I have found that prayerfully following these simple steps and not weighing myself has helped me break the patterns of destructive thinking and behaviour that I have been experiencing around food for so long. I am taking regular exercise as a matter of routine to promote health generally rather than purely to combat weight gain. I believe that God wants to work in our lives to bring us to wholeness rather than thinness. For some people wholeness will mean weight loss. I suspect that this will always be an area of weakness and struggle, but on a daily basis I am giving this issue to God in prayer expressing thankfulness for the food that I have and asking for help in breaking unhealthy attitudes. Obviously as I no longer weigh myself, I am not able to say for sure that I have maintained my weight loss; however I am still in the size 10 clothes that I purchased 2 years ago!
Deborah Walton is leader of City Lights, the ChaplaincyPlus work amongst young adults. ChaplaincyPlus is a Birmingham based Christian charity that offers support, encouragement and resources to those working in the professional and commercial sectors in Birmingham City Centre.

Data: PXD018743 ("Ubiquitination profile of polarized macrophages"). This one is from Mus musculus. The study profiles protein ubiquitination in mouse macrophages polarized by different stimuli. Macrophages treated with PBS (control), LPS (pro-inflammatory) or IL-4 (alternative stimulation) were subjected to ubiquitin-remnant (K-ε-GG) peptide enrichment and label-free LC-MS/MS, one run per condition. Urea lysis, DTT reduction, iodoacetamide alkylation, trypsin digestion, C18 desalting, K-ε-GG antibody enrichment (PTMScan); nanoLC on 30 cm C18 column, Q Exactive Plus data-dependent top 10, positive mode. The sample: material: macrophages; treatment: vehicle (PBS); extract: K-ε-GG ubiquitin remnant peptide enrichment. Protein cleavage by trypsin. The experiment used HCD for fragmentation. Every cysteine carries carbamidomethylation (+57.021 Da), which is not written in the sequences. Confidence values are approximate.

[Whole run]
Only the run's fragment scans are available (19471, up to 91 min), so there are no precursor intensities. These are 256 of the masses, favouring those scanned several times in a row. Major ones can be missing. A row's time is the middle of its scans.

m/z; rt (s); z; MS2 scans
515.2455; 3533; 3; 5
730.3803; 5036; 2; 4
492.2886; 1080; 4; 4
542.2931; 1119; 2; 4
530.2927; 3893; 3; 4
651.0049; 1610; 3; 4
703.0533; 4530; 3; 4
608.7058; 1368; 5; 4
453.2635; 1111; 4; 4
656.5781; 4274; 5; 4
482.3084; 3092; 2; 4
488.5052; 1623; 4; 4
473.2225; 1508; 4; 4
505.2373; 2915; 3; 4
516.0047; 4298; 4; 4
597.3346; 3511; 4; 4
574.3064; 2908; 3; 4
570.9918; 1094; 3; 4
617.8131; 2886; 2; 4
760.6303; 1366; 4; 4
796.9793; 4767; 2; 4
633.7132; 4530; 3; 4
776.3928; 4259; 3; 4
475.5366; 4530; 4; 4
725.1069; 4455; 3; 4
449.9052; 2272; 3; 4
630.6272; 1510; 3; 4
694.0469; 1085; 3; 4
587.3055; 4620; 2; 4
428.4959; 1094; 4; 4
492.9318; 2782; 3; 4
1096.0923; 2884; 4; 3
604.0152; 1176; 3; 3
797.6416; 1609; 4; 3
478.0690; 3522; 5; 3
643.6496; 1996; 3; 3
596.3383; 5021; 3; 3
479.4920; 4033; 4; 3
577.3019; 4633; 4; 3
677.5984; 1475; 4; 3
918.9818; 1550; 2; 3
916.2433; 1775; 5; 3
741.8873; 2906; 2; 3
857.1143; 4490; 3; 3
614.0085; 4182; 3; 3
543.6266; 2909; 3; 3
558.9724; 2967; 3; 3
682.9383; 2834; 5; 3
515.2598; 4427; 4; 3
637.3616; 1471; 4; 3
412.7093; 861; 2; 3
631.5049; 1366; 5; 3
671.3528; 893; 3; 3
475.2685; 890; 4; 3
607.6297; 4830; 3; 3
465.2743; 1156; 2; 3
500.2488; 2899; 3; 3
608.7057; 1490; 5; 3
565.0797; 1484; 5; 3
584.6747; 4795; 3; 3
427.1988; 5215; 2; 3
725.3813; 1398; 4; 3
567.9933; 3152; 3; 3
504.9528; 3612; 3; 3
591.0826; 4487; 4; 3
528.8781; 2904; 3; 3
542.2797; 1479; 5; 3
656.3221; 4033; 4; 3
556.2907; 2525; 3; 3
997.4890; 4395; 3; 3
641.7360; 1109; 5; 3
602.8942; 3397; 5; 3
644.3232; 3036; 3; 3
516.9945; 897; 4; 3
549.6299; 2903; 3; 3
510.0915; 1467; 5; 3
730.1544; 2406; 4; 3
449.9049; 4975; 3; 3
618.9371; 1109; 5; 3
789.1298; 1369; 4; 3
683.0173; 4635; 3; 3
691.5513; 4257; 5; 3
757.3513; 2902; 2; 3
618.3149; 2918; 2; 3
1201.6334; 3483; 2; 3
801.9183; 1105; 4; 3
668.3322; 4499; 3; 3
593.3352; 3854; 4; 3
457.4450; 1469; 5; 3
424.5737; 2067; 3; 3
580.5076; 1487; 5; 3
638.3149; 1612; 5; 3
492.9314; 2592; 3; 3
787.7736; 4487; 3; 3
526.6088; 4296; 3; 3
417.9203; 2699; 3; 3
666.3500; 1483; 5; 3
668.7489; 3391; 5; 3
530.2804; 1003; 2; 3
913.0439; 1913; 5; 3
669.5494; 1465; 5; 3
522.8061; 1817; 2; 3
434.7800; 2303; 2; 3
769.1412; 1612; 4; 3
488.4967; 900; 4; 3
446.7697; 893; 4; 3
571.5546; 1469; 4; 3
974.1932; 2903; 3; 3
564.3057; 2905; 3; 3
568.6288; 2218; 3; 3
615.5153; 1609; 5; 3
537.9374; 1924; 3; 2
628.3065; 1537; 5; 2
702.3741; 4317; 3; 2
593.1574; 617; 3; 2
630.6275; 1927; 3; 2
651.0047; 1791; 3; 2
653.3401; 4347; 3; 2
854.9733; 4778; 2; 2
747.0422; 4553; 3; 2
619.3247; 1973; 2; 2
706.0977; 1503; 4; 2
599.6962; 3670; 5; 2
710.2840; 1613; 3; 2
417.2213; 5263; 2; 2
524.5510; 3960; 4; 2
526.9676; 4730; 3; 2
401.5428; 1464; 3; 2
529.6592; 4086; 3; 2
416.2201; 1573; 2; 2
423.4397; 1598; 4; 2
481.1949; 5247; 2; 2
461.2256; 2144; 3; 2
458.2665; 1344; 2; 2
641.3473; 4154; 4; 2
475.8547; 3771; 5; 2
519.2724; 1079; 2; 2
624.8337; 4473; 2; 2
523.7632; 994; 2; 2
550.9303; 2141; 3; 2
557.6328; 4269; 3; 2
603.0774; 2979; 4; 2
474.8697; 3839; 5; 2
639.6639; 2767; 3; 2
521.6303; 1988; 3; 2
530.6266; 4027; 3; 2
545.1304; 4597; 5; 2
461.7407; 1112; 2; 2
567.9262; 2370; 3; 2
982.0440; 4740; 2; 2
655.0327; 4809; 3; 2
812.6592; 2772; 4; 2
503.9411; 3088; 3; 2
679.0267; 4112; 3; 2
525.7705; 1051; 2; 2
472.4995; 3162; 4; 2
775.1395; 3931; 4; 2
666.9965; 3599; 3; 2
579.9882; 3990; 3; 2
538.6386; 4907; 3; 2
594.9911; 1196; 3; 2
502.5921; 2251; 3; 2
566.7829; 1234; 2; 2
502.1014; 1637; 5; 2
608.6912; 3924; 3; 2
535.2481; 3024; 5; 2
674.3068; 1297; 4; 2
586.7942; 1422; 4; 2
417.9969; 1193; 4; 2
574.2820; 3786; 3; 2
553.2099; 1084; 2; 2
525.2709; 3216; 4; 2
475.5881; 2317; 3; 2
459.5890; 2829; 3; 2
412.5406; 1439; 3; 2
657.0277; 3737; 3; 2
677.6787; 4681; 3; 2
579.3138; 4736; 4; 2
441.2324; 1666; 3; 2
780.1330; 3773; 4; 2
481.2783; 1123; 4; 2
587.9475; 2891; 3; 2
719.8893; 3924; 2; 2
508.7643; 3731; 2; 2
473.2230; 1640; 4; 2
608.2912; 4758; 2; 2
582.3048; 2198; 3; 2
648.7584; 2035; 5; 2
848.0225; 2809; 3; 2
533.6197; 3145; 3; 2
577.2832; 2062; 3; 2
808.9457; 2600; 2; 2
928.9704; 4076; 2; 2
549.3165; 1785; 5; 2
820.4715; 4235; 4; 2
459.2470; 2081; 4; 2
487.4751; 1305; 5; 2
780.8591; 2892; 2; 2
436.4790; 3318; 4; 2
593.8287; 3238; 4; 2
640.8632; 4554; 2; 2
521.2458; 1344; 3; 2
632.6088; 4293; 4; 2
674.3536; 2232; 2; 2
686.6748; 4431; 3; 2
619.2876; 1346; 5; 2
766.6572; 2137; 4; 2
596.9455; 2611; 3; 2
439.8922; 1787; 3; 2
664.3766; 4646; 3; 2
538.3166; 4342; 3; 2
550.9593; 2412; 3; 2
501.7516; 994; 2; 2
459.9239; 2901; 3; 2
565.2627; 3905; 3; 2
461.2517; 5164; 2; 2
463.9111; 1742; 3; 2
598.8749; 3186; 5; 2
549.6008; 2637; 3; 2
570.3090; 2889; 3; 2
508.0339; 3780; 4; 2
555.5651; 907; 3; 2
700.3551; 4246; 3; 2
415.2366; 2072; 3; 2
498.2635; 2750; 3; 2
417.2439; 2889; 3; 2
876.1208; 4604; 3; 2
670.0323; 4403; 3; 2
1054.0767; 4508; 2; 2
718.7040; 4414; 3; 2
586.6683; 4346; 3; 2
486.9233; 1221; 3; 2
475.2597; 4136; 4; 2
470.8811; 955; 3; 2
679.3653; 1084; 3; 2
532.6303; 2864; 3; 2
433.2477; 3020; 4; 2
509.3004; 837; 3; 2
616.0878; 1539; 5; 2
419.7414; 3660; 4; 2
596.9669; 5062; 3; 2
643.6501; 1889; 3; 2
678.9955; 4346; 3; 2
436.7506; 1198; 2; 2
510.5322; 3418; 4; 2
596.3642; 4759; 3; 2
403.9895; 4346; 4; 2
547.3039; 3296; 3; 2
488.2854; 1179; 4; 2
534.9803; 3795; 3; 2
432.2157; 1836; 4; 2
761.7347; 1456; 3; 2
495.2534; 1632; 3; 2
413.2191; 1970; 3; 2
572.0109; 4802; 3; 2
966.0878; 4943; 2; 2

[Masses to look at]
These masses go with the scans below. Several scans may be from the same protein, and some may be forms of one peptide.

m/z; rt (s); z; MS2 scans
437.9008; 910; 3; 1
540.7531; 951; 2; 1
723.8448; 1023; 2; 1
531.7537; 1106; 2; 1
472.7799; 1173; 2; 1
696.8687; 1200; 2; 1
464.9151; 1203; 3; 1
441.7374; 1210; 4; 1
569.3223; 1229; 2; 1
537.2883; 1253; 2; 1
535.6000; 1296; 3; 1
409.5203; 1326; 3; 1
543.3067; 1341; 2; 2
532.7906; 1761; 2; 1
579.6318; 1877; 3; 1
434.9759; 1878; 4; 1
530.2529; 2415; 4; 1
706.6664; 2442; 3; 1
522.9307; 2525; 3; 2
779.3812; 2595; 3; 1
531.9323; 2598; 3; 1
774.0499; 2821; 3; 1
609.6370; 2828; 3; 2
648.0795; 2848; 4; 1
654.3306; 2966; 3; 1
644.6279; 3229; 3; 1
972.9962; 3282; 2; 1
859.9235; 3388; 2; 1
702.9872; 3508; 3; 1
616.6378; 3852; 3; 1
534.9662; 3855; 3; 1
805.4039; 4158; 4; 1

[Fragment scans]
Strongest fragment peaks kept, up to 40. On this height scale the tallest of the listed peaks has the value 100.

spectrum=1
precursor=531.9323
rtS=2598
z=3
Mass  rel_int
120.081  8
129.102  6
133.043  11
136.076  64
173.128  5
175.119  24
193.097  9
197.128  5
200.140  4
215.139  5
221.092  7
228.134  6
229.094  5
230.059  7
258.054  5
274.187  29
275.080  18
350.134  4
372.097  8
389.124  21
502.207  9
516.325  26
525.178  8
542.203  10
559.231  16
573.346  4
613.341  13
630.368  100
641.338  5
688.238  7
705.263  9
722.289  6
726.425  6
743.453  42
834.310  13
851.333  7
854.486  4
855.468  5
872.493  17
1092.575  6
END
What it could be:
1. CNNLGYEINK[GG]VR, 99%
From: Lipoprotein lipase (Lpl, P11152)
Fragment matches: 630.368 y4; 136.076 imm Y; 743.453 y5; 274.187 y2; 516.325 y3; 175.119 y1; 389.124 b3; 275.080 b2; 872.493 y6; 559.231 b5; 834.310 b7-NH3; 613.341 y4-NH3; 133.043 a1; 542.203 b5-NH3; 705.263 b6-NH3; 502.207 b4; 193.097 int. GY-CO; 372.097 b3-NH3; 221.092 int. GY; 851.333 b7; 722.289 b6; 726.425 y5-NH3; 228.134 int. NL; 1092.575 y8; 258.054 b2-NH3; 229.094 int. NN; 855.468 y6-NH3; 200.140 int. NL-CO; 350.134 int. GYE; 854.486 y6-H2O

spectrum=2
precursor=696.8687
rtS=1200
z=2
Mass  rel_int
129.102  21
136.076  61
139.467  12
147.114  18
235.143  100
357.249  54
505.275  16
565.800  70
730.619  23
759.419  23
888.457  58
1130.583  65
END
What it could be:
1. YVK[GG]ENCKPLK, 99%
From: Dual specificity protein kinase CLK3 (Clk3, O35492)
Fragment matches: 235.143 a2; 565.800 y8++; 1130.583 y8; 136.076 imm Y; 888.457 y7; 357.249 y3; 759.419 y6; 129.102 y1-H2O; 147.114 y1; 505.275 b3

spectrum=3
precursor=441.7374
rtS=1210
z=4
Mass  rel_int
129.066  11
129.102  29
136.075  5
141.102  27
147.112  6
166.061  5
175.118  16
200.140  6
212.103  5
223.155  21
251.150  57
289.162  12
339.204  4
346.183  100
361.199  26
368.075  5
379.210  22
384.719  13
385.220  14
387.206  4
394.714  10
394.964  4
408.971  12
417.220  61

Before this, Deborah spent 20 years in legal practice in both London and Birmingham having been called to the Bar in 1991 and then qualifying as a Solicitor in 1997. Deborah lives in Wolverhampton with her husband Peter and 13 year old son Caleb.
In addition to her work with ChaplaincyPlus City Lights, she is secretary to the Birmingham Lawyers Christian Fellowship and is also a volunteer member of the Transforming Church Co-ordinator’s Team in the Birmingham Diocese. Deborah is a member of Birmingham Cathedral Chapter and is active in the life of her local Church leading a home group and being involved with pastoral care.